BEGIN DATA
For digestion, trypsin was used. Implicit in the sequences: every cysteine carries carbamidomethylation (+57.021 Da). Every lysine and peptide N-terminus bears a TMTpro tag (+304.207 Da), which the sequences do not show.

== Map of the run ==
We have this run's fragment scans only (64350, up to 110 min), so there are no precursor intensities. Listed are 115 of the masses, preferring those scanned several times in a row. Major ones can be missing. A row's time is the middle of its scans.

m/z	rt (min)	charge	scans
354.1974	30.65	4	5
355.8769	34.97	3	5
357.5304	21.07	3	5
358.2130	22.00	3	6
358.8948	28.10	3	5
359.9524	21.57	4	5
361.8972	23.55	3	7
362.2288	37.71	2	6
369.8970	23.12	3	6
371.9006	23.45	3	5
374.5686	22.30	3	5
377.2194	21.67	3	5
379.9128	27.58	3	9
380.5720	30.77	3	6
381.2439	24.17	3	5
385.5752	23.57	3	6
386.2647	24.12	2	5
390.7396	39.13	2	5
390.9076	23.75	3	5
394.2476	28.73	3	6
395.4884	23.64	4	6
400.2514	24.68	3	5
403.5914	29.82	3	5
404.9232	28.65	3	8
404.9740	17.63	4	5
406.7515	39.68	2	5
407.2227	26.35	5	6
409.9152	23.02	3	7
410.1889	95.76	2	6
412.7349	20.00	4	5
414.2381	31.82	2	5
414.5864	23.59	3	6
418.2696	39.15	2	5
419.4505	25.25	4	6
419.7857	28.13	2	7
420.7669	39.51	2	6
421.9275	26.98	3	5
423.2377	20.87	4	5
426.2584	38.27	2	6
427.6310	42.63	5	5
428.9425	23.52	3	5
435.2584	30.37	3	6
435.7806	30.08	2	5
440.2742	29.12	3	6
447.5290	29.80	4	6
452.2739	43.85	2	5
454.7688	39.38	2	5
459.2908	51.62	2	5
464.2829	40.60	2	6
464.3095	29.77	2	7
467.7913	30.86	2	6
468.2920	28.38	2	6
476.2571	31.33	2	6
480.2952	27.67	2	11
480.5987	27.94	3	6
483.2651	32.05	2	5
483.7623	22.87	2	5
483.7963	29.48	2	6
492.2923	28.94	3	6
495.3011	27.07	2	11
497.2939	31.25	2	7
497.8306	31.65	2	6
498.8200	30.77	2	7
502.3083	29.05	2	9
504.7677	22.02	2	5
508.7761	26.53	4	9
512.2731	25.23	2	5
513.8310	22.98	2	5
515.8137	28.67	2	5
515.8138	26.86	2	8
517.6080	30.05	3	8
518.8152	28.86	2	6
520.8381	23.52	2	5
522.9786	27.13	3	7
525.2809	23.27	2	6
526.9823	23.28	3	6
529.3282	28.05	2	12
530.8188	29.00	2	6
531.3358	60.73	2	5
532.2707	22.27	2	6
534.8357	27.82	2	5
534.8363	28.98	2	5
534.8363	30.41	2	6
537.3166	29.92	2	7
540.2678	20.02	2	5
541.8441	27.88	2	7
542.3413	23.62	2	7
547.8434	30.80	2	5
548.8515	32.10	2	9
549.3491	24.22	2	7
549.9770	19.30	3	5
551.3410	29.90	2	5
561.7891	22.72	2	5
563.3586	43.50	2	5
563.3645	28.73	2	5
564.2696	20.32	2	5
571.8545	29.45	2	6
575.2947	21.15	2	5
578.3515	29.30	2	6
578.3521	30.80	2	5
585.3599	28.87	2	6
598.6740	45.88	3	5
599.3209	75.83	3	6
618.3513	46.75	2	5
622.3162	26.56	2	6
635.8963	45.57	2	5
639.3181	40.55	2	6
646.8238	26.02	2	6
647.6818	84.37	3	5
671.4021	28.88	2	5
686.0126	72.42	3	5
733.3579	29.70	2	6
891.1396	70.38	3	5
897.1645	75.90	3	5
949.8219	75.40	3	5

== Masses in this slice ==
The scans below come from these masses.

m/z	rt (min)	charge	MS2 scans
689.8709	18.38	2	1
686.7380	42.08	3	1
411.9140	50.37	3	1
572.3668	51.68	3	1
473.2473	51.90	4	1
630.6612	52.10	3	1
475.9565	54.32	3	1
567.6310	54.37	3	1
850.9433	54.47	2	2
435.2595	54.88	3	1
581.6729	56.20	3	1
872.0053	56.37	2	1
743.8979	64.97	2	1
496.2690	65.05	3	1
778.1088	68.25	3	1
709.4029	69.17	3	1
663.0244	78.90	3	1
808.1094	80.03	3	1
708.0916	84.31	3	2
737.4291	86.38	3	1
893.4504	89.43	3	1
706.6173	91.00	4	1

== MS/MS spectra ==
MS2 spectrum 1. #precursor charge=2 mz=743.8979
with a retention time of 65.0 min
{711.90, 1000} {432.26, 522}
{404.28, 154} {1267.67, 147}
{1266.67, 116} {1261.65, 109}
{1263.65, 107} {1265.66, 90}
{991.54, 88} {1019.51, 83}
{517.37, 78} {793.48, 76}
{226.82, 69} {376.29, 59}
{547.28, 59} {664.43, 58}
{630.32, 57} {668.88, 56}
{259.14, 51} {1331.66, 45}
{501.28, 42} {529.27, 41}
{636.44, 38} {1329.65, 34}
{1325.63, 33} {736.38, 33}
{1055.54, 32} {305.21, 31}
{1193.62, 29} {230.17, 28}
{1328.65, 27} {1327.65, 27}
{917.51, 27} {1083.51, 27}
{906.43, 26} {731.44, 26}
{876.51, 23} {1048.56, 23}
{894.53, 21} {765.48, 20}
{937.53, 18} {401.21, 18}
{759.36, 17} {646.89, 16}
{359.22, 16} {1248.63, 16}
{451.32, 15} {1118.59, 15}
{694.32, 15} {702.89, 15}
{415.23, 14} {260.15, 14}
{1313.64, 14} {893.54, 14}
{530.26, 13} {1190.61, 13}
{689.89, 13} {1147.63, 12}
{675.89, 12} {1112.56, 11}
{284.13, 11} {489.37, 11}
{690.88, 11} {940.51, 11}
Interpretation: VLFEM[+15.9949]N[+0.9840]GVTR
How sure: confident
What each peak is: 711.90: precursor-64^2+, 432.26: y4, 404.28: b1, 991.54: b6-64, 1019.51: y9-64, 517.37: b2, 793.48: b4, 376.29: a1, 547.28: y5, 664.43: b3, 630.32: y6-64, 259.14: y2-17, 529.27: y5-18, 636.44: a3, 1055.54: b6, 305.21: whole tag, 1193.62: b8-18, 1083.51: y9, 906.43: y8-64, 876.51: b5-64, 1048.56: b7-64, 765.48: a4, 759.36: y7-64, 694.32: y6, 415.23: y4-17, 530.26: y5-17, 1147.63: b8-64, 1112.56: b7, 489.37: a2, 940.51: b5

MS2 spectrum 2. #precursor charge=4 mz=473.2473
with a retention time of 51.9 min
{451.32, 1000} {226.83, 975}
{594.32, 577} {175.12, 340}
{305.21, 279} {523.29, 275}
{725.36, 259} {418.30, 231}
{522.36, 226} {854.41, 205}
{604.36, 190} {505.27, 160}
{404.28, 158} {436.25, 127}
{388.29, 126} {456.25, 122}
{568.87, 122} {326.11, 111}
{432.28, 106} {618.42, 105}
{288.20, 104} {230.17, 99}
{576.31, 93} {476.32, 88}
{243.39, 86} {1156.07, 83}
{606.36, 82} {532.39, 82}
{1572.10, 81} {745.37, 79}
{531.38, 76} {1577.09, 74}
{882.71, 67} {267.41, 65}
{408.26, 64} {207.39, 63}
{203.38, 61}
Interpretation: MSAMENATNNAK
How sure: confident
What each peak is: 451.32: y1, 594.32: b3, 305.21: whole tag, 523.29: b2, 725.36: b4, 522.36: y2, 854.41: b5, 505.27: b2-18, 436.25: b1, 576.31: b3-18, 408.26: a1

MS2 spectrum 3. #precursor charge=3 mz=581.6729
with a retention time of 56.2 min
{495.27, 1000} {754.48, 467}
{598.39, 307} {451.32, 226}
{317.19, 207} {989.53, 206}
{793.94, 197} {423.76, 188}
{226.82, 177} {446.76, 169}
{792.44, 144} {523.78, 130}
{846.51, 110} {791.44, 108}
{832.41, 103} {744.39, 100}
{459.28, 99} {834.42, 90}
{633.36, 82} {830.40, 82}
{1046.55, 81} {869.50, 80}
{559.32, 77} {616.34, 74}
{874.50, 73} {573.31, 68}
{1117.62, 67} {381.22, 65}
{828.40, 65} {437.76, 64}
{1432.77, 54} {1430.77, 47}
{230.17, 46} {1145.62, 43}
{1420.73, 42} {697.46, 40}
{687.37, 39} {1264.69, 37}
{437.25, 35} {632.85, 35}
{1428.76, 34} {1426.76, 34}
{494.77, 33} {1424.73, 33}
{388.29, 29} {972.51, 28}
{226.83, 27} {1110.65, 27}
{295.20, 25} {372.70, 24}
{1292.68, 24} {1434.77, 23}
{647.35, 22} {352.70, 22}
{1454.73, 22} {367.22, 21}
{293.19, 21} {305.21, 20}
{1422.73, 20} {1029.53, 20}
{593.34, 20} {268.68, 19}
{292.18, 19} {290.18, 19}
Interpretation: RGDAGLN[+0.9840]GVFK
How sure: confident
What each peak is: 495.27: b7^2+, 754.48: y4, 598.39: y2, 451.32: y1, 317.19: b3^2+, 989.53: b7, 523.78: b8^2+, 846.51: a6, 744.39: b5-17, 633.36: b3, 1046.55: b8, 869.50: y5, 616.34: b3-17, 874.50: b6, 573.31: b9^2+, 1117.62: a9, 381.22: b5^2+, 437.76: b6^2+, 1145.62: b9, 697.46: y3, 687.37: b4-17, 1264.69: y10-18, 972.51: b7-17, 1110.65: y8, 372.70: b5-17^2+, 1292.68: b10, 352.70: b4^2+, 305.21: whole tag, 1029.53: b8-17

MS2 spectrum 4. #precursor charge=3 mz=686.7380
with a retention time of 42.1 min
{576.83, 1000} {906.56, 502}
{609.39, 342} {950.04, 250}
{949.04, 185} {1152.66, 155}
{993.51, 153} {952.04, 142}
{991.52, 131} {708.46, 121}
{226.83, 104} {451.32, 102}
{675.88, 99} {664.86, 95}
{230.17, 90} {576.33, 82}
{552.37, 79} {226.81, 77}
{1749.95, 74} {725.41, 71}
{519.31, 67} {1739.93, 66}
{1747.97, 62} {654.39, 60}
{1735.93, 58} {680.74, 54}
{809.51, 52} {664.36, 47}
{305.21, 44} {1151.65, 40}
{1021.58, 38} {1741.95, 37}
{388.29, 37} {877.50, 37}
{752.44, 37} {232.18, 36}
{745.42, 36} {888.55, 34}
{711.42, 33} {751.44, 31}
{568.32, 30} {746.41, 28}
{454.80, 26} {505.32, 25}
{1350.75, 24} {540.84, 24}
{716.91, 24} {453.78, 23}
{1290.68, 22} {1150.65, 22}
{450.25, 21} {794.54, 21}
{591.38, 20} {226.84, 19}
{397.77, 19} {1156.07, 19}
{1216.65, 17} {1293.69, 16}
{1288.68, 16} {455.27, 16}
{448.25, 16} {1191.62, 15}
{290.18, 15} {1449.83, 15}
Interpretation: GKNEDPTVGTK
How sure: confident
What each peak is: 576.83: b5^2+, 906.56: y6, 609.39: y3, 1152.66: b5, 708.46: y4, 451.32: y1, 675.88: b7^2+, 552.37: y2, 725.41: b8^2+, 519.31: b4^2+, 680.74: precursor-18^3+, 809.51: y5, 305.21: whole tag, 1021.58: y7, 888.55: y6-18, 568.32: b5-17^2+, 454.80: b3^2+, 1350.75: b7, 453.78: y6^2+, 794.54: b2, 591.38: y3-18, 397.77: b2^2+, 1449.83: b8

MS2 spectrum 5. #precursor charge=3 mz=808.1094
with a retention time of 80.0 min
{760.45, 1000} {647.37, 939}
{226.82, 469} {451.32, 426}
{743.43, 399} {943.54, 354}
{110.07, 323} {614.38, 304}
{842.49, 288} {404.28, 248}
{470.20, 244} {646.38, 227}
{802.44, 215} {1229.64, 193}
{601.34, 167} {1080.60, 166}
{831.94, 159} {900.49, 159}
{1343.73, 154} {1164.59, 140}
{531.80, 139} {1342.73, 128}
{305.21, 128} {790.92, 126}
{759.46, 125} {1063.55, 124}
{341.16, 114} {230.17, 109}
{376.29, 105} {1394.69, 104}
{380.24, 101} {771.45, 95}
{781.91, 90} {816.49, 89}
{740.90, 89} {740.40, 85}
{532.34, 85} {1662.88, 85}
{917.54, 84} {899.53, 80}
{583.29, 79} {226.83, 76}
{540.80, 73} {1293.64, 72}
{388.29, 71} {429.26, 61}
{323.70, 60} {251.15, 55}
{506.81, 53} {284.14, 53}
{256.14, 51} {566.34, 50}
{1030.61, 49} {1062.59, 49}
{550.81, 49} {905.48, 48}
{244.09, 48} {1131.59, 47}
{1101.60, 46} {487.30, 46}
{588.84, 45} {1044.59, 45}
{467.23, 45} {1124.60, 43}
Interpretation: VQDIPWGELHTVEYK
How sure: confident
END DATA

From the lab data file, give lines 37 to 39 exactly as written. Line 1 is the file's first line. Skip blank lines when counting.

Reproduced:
418.2696	39.15	2	5
419.4505	25.25	4	6
419.7857	28.13	2	7